As for Ms. Dacal, whose wonders have been seen on Broadway in productions like “In the Heights” and “Prince of Broadway,” she is the ideal avatar of this show’s paradoxical spirit, at once coolly evasive and warmly expansive, like the jasmine wind that Dina describes in the breakout ballad “Omar Sharif.”
Listening to Tewfiq sing in Arabic, she wonders, “Is he singing about wishing?” She goes on: “I don’t know what I feel, and I don’t know what I know/All I know is I feel something different.” Mr. Gabay’s melody matches the exquisitely uncertain certainty of the lyrics. That “something different” is the heart-clutching sensation that throbs throughout this miraculous show, as precise as it is elusive, and all the more poignant for being both.
CAST: JANET DACAL as Dina; SASSON GABAY as Tewfiq; JOE JOSEPH as Haled; CLAY SINGER as Itzik; YONI AVI BATTAT as Camal; COBY GETZUG as Papi; JOSHUA GROSSO as Telephone Guy; KENDAL HARTSE as Iris; DAVID STUDWELL as Avrum; BILLY COHEN as Zelger; LAYAN ELWAZANI as Julia; MARC GINSBURG as Sammy; JAMES RANA as Simon; ARIEL REICH as Anna; YONI AVI BATTAT, ROGER KASHOU, BRIAN KROCK, KANE MATHIS and WICK SIMMONS as The Band.
STANDBYS: ALI LOUIS BOURZGUI; RAMIN DOOSTDAR; LOREN LESTER; DANA SALEH OMAR; NICK SACKS; HANNAH SHANKMAN. Dance Captain: HANNAH SHANKMAN; Assistant Dance Captain: ALI LOUIS BOURZGUI.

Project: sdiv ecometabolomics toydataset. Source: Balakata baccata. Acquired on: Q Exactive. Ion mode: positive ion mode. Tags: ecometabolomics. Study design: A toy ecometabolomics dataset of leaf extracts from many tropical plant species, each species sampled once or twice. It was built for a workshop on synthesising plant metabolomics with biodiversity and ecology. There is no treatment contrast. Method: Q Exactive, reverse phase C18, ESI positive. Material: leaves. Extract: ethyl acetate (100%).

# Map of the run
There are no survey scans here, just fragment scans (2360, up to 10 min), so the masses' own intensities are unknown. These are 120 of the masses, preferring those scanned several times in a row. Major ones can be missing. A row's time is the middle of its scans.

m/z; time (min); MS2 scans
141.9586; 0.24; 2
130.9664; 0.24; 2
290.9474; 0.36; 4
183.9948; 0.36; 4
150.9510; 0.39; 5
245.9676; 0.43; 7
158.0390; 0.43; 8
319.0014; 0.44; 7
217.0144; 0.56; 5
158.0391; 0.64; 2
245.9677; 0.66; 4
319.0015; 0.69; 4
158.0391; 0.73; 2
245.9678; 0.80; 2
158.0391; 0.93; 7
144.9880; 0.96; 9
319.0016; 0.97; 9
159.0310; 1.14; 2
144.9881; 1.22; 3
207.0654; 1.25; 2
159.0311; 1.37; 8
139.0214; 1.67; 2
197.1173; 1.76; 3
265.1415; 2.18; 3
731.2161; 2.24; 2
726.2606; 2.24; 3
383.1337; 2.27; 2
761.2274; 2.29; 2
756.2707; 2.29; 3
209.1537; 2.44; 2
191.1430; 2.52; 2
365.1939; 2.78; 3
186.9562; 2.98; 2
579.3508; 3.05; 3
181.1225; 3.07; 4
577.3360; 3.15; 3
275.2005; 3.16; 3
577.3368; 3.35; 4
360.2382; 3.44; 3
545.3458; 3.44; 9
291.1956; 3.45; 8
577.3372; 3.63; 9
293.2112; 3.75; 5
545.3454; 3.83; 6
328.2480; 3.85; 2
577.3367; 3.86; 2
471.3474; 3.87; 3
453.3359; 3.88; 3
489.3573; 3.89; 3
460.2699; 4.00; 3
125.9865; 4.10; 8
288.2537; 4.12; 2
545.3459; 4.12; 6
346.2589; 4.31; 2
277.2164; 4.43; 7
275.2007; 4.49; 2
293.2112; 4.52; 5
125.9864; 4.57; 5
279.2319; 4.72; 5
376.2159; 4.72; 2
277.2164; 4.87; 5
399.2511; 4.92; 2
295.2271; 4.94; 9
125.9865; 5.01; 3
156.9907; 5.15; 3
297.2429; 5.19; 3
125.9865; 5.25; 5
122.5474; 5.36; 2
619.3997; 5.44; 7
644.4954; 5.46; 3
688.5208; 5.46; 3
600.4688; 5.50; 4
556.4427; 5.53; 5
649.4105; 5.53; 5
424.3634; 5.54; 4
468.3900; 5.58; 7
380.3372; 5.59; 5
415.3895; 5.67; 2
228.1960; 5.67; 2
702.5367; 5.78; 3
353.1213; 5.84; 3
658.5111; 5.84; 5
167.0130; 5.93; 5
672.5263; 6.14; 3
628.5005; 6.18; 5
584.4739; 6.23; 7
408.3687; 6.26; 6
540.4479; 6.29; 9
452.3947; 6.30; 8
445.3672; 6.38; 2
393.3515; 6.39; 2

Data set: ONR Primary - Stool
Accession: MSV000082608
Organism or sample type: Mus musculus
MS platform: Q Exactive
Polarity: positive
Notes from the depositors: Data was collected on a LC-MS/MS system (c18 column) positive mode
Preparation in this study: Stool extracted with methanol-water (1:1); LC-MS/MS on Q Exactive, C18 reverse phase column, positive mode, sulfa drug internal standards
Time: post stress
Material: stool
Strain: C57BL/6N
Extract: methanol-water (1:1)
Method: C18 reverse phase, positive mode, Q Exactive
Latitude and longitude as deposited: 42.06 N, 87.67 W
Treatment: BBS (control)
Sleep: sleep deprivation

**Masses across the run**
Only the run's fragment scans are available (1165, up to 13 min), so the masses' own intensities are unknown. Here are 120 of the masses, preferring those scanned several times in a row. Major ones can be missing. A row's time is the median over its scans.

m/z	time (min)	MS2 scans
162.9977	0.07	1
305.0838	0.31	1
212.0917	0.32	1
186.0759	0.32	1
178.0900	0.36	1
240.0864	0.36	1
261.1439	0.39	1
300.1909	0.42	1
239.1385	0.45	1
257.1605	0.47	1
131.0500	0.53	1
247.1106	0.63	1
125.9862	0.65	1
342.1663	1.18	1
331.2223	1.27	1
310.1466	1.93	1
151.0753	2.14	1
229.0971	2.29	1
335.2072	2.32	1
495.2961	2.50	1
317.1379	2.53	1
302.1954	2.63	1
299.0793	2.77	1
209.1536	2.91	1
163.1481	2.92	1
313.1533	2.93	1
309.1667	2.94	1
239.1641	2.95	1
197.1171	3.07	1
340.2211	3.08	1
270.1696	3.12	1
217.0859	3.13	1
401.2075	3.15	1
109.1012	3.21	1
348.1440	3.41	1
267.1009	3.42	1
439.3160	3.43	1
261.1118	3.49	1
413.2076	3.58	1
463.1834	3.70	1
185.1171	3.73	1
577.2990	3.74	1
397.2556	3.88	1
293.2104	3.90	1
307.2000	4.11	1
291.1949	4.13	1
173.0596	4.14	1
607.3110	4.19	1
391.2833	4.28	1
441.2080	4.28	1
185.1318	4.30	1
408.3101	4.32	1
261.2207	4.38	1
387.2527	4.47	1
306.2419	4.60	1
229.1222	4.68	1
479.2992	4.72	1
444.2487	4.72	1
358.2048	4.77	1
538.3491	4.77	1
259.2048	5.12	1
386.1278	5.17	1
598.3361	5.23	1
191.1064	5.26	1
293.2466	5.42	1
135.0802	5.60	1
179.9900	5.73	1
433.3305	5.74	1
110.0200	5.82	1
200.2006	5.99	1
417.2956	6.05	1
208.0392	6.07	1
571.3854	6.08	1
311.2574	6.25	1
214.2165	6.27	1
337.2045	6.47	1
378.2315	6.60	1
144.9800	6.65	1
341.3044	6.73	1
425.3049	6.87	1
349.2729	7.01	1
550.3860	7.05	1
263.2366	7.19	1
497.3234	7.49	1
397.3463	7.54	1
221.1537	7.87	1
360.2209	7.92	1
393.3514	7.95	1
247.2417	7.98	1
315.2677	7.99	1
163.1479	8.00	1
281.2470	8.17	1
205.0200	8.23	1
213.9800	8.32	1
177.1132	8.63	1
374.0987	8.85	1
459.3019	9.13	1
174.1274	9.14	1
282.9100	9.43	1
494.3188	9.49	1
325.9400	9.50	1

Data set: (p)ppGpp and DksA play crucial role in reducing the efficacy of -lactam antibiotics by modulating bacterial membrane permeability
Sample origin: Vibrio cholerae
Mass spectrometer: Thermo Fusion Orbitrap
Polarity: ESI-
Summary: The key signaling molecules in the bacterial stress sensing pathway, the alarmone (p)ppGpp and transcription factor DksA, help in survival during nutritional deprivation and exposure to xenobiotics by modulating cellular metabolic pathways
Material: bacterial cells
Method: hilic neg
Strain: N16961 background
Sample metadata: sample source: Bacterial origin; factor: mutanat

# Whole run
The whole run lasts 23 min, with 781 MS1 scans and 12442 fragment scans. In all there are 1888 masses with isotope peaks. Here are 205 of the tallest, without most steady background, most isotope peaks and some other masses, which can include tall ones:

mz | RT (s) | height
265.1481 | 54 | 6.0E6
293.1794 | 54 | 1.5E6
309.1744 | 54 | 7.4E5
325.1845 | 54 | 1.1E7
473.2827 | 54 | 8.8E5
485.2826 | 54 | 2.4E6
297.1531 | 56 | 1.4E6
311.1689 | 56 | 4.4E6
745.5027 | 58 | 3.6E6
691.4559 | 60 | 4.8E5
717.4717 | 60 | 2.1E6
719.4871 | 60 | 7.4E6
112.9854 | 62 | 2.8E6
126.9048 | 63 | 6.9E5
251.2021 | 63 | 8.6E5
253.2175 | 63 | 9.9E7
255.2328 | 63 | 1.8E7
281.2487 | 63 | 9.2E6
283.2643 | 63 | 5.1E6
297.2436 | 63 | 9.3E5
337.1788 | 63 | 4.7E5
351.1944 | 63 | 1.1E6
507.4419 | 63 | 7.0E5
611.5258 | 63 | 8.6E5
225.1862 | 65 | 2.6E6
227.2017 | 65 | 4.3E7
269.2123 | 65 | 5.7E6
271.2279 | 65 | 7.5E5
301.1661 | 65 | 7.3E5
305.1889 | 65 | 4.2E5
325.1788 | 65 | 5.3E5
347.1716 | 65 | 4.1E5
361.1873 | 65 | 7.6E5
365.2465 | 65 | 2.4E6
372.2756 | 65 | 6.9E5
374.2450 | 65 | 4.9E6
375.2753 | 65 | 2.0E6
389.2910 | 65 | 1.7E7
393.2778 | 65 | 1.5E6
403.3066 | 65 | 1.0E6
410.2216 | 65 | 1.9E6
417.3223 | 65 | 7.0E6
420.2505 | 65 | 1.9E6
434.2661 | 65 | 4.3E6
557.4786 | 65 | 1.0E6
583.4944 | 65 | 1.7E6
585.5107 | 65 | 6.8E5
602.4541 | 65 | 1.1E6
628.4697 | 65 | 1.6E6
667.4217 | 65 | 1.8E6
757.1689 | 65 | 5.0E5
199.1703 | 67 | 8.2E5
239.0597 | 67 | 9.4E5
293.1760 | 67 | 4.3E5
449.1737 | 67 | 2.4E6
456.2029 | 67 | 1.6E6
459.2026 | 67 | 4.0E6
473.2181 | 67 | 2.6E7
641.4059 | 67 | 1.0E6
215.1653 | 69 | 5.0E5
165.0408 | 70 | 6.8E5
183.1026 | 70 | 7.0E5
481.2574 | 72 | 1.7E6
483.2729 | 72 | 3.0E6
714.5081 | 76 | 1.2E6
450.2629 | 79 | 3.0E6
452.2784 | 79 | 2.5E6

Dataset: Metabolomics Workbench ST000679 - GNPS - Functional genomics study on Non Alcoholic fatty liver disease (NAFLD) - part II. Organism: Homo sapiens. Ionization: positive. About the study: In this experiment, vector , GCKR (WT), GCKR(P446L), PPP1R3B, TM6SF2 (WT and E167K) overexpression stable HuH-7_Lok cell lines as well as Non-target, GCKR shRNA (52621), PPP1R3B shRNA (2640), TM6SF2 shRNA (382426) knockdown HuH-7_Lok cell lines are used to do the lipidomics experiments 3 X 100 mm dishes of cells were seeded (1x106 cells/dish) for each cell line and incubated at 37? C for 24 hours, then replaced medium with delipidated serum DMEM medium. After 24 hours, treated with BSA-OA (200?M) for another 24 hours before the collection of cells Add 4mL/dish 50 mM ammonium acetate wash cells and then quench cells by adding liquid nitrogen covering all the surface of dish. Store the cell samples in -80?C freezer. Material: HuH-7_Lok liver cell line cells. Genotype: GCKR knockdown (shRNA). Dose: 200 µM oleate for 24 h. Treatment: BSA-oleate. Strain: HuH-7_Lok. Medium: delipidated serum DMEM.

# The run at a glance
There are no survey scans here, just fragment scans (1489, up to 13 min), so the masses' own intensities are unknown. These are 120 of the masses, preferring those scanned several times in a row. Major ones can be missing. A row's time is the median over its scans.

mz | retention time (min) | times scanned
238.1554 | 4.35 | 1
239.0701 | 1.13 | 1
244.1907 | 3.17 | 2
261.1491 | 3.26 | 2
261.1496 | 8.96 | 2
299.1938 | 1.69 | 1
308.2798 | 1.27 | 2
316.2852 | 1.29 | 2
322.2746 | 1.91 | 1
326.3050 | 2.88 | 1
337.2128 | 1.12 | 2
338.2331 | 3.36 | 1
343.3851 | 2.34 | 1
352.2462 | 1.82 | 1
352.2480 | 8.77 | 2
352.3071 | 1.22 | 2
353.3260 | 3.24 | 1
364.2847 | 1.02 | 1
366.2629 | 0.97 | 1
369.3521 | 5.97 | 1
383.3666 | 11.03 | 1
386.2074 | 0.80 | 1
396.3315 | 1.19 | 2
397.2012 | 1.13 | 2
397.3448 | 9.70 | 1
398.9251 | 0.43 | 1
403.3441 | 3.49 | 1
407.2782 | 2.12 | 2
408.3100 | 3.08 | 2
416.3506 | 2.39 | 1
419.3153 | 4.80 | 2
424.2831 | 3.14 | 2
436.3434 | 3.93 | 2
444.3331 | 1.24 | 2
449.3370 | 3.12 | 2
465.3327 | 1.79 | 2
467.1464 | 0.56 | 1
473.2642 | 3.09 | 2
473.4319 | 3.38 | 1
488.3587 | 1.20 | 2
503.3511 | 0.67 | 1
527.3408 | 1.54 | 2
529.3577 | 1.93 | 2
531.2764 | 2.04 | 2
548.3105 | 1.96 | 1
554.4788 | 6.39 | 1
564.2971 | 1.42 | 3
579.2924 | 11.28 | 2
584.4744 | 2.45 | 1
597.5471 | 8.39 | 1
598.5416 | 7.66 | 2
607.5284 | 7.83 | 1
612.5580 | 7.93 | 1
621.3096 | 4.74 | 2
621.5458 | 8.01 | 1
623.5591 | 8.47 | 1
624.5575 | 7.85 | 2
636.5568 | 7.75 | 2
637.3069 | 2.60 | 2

THE BAND: Conductor/Keyboard ADRIAN RIES; Associate Conductor/Keyboard KELLY THOMAS; Violin YONI AVI BATTAT; Cello WICK SIMMONS; Clarinet/Saxophone/Flute BRIAN KROCK; Darbouka/Riq ROGER KASHOU; Oud/Guitar KANE MATHIS; Electric & Acoustic Bass MARK ZIEGLER; Drums/Arabic Percussion SHAI WETZER; Musician Swing ALEX FARHA; Music Coordinator DEAN SHARENOW; Music Preparation PETER FOLEY; Electronic Music Design BILLY JAY STEIN and HIRO LIDA for Strange Cranium, Inc.
CREW: Director DAVID CROMER; Choreographer PATRICK McCOLLUM; Associate Director SETH SIKES; Associate Choreographer JESSE KOVARSKY; Orchestrations JAMSHIED SHARIFF; Music Director ADRIAN RIES; Music Coordinator DEAN SHARENOW; Additional Arrangements ANDREA GRODY; Music Supervisor ANDREA GRODY & DEAN SHARENOW; Settings SCOTT PASK; Costumes SARAH LAUX; Lighting TYLER MICOLEAU; Hair & Wigs CHARLES G. LaPOINTE; Sound KAI HARADA; Israeli Dramaturg & Dialect Coach ZOHAR TIROSH-POLK; Executive Producers ALLAN WILLIAMS & CHARLIE STONE; Associate Producer STEVEN CHAIKELSON; Company Manager CHRIS DANNER; Production Stage Manager JOHN M. ATHERLAY.
Segerstrom Center for the Arts proudly presents THE BAND’S VISIT, A NEW MUSICAL, music and lyrics by DAVID YAZBEK; book by ITAMAR MOSES; based on the screenplay by ERAN KOURIN. March 22nd through April 3rd, 2022, in Segerstrom Hall, Tuesdays-Fridays 7:30PM; Saturdays 2PM and 7:30PM; Sundays 1PM and 6:30PM. All Covid-19 protocols apply for entry. For tickets to upcoming performances, visit www.scfta.org
Arts & Entertainment Reviewer
The Show Report
Photo Credits: Evan Zimmerman Murphy and Matthew Murphy